The Global Fund will have to convince donors that the best way to protect their own people, as well as to reduce global health inequities, is to turbocharge the fight against the existing pandemics, including both HTM and COVID-19. As the last two years have demonstrated, the systems, infrastructure and capacities put in place to fight existing infectious diseases are the best foundation for pandemic preparedness and response.
Reactions from the Constituencies
All Constituencies acknowledged the overwhelming effort made by the Secretariat and the Committees to maintain business and fight COVID-19 at the same time as developing the new Strategy, and work on the allocation and disease split framework. They extended their appreciation to the Fund for so effectively managing the C19RM to support countries to mitigate the impact of the pandemic on HTM services.
They expressed their support to the six priority workstreams for 2022, ensuring a maximum impact on the current grant implementation, while preparing to best implement the new Strategy. They highlighted the crucial step of operationalizing the new Strategy and called on the Secretariat to focus attention on working through the changes that will be required, at several levels, to implement the ambitious new Strategy.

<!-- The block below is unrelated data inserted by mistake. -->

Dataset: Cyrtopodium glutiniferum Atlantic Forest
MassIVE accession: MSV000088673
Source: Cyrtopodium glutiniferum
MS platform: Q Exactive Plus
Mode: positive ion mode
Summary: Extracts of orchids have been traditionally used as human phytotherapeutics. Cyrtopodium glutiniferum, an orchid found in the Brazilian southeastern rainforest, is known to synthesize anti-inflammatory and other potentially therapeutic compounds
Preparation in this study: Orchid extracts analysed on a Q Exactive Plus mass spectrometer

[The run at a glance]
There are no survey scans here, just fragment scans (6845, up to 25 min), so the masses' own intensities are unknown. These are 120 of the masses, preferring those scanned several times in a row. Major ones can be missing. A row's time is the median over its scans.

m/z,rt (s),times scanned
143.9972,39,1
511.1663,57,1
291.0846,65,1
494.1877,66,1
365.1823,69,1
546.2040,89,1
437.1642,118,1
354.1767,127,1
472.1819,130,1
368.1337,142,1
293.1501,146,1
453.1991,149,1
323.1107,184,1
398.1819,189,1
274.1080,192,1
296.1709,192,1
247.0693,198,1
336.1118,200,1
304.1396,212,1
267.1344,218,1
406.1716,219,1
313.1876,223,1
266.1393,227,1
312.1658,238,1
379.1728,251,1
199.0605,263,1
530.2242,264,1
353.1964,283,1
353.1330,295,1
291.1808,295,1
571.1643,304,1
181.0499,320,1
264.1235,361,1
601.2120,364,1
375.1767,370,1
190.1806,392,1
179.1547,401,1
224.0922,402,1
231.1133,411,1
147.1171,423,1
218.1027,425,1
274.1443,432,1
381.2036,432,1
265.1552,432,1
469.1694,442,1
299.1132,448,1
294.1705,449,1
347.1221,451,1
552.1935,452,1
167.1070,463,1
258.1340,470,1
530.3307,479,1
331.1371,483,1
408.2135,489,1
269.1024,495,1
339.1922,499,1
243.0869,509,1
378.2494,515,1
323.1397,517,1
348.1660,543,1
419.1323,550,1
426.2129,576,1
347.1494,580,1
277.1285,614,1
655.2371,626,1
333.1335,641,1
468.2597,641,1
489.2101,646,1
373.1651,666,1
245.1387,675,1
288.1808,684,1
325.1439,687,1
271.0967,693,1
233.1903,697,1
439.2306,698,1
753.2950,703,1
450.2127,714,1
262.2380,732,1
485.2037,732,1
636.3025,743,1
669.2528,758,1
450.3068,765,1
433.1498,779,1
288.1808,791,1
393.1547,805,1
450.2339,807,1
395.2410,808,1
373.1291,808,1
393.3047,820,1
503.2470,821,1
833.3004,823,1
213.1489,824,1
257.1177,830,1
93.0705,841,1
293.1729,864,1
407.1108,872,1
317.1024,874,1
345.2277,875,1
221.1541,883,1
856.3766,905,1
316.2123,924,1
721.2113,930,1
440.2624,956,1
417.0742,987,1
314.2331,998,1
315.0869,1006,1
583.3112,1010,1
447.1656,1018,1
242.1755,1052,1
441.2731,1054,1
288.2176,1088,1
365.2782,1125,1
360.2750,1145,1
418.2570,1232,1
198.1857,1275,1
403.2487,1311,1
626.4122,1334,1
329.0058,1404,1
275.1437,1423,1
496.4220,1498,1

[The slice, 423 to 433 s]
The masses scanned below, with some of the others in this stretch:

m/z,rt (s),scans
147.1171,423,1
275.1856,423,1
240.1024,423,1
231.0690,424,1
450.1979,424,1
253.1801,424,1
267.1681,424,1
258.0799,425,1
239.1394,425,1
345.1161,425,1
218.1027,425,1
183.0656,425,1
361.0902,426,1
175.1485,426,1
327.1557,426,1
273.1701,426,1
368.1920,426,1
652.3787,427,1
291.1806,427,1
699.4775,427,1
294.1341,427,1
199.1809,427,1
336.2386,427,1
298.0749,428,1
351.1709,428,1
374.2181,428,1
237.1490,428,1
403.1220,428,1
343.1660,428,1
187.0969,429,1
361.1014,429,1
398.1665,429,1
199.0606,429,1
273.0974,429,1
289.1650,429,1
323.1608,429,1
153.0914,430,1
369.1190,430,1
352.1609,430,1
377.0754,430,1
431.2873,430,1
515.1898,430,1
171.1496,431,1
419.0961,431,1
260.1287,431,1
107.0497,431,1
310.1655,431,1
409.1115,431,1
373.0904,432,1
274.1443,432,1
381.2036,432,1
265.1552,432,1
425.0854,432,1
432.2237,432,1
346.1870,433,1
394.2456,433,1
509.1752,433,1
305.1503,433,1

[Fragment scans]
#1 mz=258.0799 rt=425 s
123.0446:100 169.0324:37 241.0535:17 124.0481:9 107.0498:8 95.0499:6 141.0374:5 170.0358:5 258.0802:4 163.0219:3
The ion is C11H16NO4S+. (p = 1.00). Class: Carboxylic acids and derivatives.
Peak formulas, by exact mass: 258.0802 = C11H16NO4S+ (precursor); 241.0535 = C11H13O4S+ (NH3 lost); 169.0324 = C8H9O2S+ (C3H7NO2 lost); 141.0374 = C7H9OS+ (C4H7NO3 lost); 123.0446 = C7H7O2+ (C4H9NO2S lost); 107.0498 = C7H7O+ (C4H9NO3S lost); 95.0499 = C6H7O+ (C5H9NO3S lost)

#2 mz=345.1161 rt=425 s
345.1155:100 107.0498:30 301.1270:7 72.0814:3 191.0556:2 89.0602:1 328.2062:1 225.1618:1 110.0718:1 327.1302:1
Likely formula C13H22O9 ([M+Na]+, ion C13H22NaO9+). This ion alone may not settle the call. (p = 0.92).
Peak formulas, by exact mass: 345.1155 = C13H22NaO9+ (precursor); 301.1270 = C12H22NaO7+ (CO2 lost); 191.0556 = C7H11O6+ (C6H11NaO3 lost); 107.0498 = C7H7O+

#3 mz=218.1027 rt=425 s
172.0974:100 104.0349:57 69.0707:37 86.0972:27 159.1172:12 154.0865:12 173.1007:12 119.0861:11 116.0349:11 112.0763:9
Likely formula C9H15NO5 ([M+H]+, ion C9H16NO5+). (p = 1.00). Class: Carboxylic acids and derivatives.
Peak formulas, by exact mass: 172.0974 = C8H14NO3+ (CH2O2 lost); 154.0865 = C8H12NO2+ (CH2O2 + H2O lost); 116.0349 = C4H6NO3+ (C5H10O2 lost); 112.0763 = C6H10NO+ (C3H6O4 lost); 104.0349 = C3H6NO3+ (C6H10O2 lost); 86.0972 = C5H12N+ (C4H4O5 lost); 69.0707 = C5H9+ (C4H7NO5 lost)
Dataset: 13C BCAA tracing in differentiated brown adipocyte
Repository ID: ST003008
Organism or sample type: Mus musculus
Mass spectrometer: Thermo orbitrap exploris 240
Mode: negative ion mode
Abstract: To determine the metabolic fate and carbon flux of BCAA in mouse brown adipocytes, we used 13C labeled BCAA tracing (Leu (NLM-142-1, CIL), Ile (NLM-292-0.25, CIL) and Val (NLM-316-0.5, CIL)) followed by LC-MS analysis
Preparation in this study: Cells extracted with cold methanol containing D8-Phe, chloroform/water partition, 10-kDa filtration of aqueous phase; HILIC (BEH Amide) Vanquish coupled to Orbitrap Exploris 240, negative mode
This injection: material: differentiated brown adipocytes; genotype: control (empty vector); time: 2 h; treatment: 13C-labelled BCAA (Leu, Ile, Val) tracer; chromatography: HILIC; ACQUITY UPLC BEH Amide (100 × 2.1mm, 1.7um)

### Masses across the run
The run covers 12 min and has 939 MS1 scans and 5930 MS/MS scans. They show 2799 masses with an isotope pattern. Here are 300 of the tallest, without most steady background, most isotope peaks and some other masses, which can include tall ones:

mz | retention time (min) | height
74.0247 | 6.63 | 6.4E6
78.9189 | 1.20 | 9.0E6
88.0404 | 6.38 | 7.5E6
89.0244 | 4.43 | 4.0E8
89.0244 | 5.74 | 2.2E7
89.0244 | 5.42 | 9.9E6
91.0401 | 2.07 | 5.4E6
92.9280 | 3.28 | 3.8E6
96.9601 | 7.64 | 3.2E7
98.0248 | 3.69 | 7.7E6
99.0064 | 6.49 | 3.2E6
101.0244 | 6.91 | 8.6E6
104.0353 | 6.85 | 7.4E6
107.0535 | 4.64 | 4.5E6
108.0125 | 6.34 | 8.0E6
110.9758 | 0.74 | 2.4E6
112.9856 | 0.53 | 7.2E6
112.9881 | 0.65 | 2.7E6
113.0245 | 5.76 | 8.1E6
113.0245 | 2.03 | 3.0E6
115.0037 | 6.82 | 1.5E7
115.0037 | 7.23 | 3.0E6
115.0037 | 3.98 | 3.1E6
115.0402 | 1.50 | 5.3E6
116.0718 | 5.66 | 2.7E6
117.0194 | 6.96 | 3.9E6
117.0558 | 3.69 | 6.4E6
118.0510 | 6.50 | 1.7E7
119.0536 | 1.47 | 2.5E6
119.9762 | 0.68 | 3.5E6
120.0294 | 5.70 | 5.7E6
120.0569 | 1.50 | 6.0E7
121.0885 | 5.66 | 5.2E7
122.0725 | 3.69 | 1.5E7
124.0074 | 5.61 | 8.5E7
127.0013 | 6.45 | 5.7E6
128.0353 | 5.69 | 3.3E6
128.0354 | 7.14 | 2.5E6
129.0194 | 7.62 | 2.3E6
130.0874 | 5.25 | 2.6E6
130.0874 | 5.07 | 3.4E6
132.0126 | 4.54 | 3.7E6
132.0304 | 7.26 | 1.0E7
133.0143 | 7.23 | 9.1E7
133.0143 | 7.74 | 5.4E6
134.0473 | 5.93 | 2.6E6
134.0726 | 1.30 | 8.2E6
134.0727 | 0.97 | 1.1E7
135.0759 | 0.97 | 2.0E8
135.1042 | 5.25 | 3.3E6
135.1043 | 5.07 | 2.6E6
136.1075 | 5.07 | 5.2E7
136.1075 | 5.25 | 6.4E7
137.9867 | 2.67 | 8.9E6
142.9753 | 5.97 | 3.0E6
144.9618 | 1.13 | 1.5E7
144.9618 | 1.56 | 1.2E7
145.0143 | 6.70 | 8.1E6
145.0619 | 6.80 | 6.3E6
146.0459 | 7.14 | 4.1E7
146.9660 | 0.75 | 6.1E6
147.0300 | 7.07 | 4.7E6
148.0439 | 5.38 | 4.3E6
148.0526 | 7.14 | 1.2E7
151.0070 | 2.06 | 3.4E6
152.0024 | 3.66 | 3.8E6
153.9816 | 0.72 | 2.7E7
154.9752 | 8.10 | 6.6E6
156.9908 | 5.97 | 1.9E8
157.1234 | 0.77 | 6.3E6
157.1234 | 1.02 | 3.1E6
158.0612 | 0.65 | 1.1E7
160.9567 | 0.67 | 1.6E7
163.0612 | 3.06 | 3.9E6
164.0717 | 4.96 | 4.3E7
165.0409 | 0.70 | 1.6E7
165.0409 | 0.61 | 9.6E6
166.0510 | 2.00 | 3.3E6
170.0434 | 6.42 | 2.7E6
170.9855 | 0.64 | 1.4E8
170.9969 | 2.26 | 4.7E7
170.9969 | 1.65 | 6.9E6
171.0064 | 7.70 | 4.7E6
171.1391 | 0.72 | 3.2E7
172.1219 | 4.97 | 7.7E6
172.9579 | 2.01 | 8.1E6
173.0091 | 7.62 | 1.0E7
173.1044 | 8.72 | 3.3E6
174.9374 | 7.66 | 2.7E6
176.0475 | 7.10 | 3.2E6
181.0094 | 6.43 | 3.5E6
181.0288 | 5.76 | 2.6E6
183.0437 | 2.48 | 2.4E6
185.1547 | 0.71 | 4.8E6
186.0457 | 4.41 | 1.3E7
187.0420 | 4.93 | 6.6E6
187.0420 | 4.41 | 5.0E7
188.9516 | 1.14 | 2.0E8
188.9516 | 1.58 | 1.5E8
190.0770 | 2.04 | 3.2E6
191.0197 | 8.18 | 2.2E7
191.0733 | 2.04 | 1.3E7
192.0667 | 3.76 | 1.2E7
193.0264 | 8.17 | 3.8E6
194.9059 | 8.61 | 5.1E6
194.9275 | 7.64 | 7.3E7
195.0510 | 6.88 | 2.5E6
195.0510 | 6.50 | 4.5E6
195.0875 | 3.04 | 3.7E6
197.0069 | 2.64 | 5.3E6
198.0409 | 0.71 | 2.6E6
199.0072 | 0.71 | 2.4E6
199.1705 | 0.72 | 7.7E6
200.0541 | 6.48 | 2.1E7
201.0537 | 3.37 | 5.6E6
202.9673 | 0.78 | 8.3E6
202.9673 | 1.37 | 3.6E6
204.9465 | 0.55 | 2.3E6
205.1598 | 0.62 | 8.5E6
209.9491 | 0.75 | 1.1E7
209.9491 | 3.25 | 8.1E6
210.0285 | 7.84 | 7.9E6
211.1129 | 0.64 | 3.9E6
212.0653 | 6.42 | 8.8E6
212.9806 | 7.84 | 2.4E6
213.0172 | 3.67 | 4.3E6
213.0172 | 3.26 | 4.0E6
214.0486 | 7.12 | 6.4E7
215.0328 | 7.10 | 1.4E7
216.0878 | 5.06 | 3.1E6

They all underlined that the changes that this Strategy implies will be reflected in the Global Fund’s Business Model and translated throughout the funding cycle, as well as in the Replenishment’s Investment Case, so as to be attractive and gather support.
Several constituencies also wished to see lessons learned regarding the Global Fund’s response to COVID-19: the grants’ agility and flexibility to design, review and approve proposals, always strengthening M&E and risk management with partners at country level, is a good example of a more tailored and country-centered approach to be replicated for the next cycle.
Finally, several constituencies expressed their satisfaction and support to Operational Framework on PSEAH and Related Abuses of Power.
The Board Document GF/B46/07, Report of the Executive Director, should be available shortly at https://www.theglobalfund.org/en/board/meetings/46